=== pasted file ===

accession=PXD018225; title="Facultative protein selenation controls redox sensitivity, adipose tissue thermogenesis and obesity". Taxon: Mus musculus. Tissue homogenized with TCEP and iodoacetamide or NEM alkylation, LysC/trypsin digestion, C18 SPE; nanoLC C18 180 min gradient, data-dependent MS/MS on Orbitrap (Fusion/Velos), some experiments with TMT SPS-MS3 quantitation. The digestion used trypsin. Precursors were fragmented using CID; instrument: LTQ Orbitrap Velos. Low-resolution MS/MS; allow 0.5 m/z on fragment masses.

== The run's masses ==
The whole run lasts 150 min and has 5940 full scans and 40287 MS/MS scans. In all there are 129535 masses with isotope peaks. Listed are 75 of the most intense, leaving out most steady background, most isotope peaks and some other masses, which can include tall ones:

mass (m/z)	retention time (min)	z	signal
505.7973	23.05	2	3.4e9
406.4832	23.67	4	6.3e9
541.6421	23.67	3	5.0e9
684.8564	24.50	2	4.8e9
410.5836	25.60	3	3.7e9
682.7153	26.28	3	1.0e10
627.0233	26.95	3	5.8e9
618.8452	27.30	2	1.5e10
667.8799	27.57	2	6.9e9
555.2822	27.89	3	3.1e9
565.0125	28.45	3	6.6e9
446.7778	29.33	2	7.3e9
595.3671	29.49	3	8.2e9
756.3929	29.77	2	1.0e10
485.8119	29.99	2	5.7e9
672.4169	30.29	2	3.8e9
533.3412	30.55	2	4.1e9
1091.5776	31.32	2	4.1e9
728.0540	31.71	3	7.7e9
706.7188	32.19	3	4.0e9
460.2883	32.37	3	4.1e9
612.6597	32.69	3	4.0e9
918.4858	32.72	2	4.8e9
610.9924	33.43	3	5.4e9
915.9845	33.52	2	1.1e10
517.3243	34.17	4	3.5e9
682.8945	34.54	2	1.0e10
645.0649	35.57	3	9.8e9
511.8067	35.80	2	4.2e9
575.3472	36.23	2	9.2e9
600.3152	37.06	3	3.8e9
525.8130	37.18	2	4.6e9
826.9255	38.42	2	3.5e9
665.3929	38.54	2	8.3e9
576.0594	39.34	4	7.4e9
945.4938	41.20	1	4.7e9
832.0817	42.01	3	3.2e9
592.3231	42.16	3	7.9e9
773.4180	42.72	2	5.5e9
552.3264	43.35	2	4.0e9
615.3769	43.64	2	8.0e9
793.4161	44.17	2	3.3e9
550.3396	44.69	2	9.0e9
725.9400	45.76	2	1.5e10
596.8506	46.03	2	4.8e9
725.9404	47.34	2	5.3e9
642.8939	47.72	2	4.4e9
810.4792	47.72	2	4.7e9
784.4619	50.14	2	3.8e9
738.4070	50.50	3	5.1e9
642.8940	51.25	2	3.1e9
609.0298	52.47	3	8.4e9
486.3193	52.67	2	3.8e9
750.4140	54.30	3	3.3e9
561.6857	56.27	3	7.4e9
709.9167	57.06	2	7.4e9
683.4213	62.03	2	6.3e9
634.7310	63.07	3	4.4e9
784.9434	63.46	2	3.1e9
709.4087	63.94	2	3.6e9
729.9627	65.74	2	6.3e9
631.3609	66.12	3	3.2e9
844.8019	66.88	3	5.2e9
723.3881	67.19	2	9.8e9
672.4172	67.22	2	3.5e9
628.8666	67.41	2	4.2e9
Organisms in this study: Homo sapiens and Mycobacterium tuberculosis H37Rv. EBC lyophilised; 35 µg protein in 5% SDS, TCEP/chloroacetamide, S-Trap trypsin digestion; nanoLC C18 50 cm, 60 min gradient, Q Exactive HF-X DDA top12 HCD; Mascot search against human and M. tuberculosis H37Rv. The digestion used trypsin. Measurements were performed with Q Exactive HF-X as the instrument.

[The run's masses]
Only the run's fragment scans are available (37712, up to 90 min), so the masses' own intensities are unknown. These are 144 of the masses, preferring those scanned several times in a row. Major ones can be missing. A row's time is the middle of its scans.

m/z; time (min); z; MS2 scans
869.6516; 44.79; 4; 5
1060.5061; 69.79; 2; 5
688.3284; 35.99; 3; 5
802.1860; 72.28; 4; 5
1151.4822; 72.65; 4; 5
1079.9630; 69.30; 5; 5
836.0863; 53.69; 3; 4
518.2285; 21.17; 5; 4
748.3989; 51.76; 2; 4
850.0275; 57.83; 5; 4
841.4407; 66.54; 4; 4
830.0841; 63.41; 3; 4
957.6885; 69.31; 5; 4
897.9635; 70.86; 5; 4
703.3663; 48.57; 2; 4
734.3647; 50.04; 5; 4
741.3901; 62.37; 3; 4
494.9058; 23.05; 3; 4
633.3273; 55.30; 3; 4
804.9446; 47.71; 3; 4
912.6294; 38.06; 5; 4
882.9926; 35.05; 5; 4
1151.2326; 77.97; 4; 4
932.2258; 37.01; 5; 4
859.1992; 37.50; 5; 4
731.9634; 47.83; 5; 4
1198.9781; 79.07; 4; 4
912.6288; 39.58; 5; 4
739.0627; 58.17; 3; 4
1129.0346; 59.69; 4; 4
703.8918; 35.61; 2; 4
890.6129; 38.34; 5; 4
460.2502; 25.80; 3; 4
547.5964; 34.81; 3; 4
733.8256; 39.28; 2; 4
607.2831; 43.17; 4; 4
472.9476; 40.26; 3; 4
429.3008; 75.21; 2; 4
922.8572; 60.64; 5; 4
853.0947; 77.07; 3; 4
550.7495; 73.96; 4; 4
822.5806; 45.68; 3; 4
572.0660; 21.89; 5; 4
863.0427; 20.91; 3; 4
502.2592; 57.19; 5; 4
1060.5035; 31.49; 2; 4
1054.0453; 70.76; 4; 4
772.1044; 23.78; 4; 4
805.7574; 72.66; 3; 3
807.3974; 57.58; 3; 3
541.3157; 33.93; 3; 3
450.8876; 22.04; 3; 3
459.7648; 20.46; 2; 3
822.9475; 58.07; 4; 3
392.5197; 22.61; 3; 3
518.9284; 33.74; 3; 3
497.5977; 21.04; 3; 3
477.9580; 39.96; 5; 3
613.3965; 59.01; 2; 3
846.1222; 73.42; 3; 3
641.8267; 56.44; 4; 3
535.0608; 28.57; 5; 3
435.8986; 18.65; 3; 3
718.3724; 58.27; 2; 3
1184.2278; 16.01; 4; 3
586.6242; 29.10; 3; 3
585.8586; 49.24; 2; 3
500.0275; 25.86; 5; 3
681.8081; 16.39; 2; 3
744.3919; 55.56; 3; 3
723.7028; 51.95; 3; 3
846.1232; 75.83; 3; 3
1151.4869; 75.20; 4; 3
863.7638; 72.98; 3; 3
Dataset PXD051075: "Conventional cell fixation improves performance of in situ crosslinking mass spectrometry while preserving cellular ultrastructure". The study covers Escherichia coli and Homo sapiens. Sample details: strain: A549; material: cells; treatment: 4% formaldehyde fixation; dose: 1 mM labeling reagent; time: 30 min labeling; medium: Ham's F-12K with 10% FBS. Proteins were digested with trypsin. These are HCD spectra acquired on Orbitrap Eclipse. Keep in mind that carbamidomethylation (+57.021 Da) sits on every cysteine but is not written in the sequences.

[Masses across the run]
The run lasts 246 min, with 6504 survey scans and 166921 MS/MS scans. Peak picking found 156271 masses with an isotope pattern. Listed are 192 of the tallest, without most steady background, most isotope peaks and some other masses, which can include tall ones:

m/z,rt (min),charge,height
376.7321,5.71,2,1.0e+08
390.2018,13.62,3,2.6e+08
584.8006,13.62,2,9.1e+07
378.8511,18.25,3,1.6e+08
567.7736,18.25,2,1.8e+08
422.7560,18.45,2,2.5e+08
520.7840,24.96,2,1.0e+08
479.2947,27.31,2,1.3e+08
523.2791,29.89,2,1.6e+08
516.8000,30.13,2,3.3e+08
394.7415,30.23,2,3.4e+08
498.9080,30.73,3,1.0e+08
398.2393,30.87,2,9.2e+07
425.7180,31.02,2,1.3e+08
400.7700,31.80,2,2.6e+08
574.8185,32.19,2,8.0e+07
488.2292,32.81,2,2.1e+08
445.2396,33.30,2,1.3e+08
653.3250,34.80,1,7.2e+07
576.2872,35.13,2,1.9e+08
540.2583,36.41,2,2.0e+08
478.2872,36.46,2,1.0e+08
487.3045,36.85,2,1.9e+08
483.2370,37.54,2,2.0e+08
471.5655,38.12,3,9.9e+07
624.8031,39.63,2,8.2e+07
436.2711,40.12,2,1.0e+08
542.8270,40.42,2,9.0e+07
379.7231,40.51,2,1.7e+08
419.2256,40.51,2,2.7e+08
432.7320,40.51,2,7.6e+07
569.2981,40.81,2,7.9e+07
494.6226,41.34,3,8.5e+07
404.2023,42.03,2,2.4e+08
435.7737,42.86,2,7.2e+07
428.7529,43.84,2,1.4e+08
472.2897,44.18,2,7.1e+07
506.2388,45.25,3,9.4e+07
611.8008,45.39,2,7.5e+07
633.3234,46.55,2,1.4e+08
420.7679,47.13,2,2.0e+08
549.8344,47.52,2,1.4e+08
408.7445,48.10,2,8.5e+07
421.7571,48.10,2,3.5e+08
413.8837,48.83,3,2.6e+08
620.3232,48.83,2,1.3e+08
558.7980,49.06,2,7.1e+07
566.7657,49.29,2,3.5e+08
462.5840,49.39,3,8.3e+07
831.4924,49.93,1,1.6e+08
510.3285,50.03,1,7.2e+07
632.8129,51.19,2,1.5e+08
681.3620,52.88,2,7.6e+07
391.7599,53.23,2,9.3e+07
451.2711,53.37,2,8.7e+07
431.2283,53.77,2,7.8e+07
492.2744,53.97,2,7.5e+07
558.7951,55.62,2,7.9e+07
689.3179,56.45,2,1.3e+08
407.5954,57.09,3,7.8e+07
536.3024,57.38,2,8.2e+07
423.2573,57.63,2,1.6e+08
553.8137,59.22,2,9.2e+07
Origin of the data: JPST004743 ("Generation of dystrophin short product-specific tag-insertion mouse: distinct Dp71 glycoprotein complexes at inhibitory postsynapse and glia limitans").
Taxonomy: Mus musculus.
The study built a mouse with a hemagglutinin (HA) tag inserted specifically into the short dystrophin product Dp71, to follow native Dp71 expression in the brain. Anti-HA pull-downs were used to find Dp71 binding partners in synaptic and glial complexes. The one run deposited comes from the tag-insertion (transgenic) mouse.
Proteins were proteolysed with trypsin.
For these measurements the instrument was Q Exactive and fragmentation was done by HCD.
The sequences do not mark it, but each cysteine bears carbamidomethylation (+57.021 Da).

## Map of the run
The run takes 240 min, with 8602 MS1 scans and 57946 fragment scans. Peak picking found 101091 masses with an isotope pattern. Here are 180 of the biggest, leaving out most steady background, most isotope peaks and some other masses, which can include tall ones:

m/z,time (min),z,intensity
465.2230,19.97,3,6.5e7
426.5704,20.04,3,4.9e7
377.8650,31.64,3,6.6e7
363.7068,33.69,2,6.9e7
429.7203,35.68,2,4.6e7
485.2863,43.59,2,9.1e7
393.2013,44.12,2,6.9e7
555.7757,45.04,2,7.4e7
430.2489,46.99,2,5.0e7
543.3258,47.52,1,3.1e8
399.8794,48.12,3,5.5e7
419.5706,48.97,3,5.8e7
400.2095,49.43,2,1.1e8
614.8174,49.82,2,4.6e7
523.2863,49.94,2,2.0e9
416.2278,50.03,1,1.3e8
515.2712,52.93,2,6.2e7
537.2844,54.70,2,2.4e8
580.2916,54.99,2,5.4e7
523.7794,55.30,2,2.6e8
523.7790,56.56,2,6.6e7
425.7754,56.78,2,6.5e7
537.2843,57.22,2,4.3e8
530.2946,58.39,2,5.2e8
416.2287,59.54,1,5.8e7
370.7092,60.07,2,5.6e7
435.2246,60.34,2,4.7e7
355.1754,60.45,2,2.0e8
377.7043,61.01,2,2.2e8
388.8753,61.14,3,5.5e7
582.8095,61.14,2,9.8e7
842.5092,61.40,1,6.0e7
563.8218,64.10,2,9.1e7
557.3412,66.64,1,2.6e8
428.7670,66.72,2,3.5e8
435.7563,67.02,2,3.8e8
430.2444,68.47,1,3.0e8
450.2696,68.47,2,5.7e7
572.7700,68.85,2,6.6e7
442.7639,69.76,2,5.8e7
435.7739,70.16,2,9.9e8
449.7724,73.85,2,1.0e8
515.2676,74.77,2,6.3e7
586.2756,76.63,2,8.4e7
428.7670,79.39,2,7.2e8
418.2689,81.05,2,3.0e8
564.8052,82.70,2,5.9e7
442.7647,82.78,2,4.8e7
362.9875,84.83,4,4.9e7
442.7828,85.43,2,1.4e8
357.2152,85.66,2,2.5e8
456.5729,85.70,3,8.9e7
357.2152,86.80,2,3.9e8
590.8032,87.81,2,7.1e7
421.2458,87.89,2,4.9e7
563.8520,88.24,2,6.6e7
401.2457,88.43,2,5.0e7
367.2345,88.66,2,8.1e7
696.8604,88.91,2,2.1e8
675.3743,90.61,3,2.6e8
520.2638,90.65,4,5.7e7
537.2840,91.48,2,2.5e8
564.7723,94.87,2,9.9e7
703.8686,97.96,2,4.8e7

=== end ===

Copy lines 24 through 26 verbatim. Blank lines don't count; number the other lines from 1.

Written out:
706.7188	32.19	3	4.0e9
460.2883	32.37	3	4.1e9
612.6597	32.69	3	4.0e9